In our house, we teach three basic responsibilities that we, as parents, have to our kids:
- Love you
- Support you
- Teach you
Ultimately, parenting really boils down to these three simple roles.
First, we must love our children with all of our hearts. No matter who they are, what they do, what kind of person they become, whether they make good decisions or bad decisions, what kinds of friends they have, whether they pursue fruitful careers or struggling ones. We are their backstop, their ultimate arms to embrace when they have no one else. We accept them for the beautiful individuals they are and will become. We are there forever, as long as we live.
Second, we must support our children to the best of our ability: financially, emotionally, intellectually. We have a responsibility to provide their basic needs that they cannot provide themselves: food, clothing, shelter, safety. We must support them in their pursuits, even if we do not always agree with them. We can share our perspective, of course, but then must get behind them, to see them spread their wings and fly.
Third, we must teach our children as best we can. We are their initial teachers of right and wrong. We teach them how to grow, to listen, to love, to learn, and ultimately to teach themselves. We teach by instruction and by example. We teach them how to navigate the world, and how to interpret the world. At the core, we teach them what to strive for and how to thrive.
By contrast, note the things that are not on the list:
- Help you succeed
- Help you win
- Help you fall in love
- Get you into college
- Get you into the best college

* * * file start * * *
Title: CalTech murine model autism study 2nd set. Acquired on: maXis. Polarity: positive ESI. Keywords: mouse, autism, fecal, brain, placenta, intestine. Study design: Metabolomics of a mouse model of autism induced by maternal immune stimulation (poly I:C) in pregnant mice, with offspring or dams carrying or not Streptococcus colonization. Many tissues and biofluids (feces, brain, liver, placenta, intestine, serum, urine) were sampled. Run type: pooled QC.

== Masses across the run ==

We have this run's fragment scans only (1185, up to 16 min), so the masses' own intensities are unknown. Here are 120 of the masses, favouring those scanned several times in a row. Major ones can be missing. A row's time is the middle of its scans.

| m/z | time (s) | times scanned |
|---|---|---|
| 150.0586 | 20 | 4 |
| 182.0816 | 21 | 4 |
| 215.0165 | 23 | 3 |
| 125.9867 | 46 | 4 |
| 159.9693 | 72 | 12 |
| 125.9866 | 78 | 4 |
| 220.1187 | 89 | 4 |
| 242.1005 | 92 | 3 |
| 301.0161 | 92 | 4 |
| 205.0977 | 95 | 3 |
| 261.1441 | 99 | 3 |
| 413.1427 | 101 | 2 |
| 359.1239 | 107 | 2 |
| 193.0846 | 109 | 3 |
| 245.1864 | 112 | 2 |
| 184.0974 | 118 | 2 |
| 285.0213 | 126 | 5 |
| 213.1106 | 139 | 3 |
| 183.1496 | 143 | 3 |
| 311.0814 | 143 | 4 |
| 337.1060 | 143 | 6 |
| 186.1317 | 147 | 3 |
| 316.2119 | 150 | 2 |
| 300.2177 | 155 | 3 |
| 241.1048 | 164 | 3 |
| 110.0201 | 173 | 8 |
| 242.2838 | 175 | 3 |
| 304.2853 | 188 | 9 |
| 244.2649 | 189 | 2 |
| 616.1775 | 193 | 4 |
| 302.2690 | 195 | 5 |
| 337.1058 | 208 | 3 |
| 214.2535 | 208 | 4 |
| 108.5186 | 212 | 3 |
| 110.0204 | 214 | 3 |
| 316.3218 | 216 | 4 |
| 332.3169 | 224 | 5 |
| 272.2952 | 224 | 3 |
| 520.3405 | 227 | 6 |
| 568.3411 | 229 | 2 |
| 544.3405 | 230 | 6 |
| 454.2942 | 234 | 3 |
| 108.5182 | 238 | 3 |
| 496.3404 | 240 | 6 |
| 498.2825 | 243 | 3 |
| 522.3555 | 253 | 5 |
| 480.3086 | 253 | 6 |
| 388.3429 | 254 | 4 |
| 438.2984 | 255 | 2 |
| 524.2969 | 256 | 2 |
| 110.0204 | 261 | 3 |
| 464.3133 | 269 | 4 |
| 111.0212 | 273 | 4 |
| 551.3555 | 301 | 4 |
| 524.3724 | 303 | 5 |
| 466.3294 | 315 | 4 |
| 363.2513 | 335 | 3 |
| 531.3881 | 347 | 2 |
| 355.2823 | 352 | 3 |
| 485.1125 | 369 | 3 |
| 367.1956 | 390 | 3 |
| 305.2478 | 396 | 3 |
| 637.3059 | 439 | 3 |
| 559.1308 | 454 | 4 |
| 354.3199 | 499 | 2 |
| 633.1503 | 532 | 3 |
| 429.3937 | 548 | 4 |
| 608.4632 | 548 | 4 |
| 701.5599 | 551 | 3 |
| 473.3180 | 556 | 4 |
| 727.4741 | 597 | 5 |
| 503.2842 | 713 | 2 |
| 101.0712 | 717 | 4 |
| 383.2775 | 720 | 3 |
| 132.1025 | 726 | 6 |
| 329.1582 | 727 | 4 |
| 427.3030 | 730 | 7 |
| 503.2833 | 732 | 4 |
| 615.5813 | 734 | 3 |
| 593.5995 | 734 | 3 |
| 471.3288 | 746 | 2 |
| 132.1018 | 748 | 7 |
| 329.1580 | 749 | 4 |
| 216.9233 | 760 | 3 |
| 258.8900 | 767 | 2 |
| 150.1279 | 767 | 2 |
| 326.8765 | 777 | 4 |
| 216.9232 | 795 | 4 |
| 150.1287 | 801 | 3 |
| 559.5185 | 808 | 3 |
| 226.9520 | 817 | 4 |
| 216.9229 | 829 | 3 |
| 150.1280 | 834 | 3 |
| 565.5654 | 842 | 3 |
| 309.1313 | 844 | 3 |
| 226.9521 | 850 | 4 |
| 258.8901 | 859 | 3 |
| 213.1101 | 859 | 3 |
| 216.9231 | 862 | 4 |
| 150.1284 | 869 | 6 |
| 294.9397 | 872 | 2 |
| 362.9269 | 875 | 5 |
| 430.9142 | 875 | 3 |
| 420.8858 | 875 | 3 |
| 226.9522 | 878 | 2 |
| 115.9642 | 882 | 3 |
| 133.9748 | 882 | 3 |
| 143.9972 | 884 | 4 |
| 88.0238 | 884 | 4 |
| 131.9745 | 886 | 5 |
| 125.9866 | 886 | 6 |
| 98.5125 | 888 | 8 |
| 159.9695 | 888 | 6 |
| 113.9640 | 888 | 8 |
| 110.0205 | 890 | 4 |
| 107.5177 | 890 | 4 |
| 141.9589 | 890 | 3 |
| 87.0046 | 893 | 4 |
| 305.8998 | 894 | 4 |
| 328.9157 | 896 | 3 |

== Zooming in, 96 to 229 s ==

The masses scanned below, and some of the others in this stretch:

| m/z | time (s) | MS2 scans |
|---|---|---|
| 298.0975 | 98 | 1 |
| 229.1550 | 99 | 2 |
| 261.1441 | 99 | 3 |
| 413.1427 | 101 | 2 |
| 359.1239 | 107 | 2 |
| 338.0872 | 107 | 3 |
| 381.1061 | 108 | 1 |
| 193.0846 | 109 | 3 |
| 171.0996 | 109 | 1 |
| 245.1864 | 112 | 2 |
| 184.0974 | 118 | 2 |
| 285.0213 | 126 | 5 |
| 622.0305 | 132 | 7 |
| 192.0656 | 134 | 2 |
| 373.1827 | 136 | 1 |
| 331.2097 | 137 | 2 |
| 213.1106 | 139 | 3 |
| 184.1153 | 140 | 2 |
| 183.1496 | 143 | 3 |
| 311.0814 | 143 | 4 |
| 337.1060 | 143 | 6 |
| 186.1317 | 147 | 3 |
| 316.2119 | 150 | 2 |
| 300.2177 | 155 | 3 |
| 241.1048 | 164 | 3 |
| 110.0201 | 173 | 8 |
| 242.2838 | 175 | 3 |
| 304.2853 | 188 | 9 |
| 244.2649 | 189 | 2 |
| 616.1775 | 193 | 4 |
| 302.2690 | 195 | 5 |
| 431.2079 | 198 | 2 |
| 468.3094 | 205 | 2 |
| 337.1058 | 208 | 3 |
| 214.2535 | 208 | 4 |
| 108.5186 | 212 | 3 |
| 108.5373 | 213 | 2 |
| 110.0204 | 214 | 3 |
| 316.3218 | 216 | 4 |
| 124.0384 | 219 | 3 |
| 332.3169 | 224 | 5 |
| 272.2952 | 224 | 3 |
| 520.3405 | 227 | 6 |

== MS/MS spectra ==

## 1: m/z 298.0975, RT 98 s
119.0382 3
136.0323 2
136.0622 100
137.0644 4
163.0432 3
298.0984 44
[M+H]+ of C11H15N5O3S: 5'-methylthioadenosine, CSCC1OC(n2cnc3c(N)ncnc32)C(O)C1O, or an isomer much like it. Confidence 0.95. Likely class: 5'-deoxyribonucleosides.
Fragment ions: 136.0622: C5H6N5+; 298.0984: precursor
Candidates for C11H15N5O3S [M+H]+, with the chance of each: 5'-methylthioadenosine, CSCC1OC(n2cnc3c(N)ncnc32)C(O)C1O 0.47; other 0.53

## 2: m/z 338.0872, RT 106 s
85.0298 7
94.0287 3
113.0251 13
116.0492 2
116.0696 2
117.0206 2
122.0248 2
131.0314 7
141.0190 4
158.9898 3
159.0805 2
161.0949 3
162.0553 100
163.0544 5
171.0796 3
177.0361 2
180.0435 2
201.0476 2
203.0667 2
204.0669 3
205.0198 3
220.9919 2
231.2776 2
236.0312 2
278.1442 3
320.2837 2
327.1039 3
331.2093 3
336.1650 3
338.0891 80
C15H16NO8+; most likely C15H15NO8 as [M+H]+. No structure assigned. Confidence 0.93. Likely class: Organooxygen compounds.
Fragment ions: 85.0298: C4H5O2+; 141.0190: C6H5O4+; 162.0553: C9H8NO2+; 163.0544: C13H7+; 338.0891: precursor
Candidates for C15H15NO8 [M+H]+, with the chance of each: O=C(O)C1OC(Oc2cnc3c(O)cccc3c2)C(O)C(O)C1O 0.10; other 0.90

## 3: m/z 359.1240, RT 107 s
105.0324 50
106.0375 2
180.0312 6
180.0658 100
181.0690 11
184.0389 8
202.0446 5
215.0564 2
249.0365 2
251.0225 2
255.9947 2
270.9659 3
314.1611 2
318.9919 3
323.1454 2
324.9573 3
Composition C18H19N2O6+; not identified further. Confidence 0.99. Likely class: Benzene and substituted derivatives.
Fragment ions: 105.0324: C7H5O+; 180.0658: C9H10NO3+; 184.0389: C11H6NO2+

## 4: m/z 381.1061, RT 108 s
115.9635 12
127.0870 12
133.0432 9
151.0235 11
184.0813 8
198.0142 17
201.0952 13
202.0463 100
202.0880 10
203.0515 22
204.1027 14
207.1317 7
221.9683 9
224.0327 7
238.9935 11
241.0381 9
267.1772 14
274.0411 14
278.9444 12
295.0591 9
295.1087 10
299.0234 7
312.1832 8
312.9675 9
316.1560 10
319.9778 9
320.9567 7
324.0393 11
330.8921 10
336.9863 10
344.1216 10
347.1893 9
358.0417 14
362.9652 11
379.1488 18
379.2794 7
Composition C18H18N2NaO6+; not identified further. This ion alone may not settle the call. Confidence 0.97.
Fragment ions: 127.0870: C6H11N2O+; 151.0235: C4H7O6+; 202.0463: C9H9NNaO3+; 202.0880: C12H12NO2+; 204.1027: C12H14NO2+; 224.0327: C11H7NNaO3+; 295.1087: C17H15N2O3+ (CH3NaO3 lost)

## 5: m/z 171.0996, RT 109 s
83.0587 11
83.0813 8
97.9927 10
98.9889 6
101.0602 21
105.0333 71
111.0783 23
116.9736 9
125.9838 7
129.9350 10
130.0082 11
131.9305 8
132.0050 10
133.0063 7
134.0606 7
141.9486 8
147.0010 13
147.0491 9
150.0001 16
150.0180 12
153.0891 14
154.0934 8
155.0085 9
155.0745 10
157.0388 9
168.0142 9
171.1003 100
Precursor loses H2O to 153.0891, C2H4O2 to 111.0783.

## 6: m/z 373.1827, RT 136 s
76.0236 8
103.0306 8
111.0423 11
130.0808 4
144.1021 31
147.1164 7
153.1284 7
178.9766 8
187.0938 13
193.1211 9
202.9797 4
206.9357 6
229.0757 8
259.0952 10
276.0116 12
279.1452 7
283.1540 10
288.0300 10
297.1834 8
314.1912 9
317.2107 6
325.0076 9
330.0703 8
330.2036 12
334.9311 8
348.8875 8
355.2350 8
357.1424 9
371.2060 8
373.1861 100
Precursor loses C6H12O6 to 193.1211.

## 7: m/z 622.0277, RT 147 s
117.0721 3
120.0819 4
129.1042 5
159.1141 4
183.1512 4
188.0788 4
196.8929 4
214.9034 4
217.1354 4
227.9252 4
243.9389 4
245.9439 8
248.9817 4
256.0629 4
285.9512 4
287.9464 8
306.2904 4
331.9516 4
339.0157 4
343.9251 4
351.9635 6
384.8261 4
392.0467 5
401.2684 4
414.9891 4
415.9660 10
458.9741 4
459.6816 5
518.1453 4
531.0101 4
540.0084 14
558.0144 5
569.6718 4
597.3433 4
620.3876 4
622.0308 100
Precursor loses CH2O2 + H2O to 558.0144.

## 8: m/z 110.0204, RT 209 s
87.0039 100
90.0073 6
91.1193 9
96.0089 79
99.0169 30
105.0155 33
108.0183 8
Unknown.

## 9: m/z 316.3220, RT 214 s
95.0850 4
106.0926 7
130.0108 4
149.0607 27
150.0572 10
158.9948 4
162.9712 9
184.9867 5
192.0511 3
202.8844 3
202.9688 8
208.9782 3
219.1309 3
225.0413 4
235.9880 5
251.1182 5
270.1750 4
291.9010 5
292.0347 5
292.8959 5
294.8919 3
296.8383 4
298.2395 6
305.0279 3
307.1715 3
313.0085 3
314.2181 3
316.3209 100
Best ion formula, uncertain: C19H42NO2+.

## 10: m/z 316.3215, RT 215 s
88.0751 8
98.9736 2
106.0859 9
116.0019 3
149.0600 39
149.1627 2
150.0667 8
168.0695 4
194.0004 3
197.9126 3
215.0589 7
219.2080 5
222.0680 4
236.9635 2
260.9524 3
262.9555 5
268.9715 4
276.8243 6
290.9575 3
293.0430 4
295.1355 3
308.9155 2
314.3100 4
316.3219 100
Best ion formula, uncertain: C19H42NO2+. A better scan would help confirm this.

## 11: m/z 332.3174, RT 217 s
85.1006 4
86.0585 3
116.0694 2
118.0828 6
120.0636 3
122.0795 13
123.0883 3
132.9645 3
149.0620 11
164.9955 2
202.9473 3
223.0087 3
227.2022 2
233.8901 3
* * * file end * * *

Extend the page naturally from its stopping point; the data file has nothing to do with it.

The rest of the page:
- Save you
- Fix you
- Mold you
- Prune you
- Change you
Julie Lythcott-Haims recently shared this beautiful description of parenting:
I have to admit something to you. I’ve got two kids I mentioned, Sawyer and Avery. They’re teenagers. And once upon a time, I think I was treating my Sawyer and Avery like little bonsai trees — that I was going to carefully clip and prune and shape into some perfect form of a human that might just be perfect enough to warrant them admission to one of the most highly selective colleges.
But I’ve come to realize, after working with thousands of other people’s kids — and raising two kids of my own, my kids aren’t bonsai trees. They’re wildflowers of an unknown genus and species — and it’s my job to provide a nourishing environment, to strengthen them through chores and to love them so they can love others and receive love and the college, the major, the career, that’s up to them. My job is not to make them become what I would have them become, but to support them in becoming their glorious selves.
We may not be perfect parents all the time, but remembering to love, support, and teach forms the rock that is our foundation.
— Thriving Dad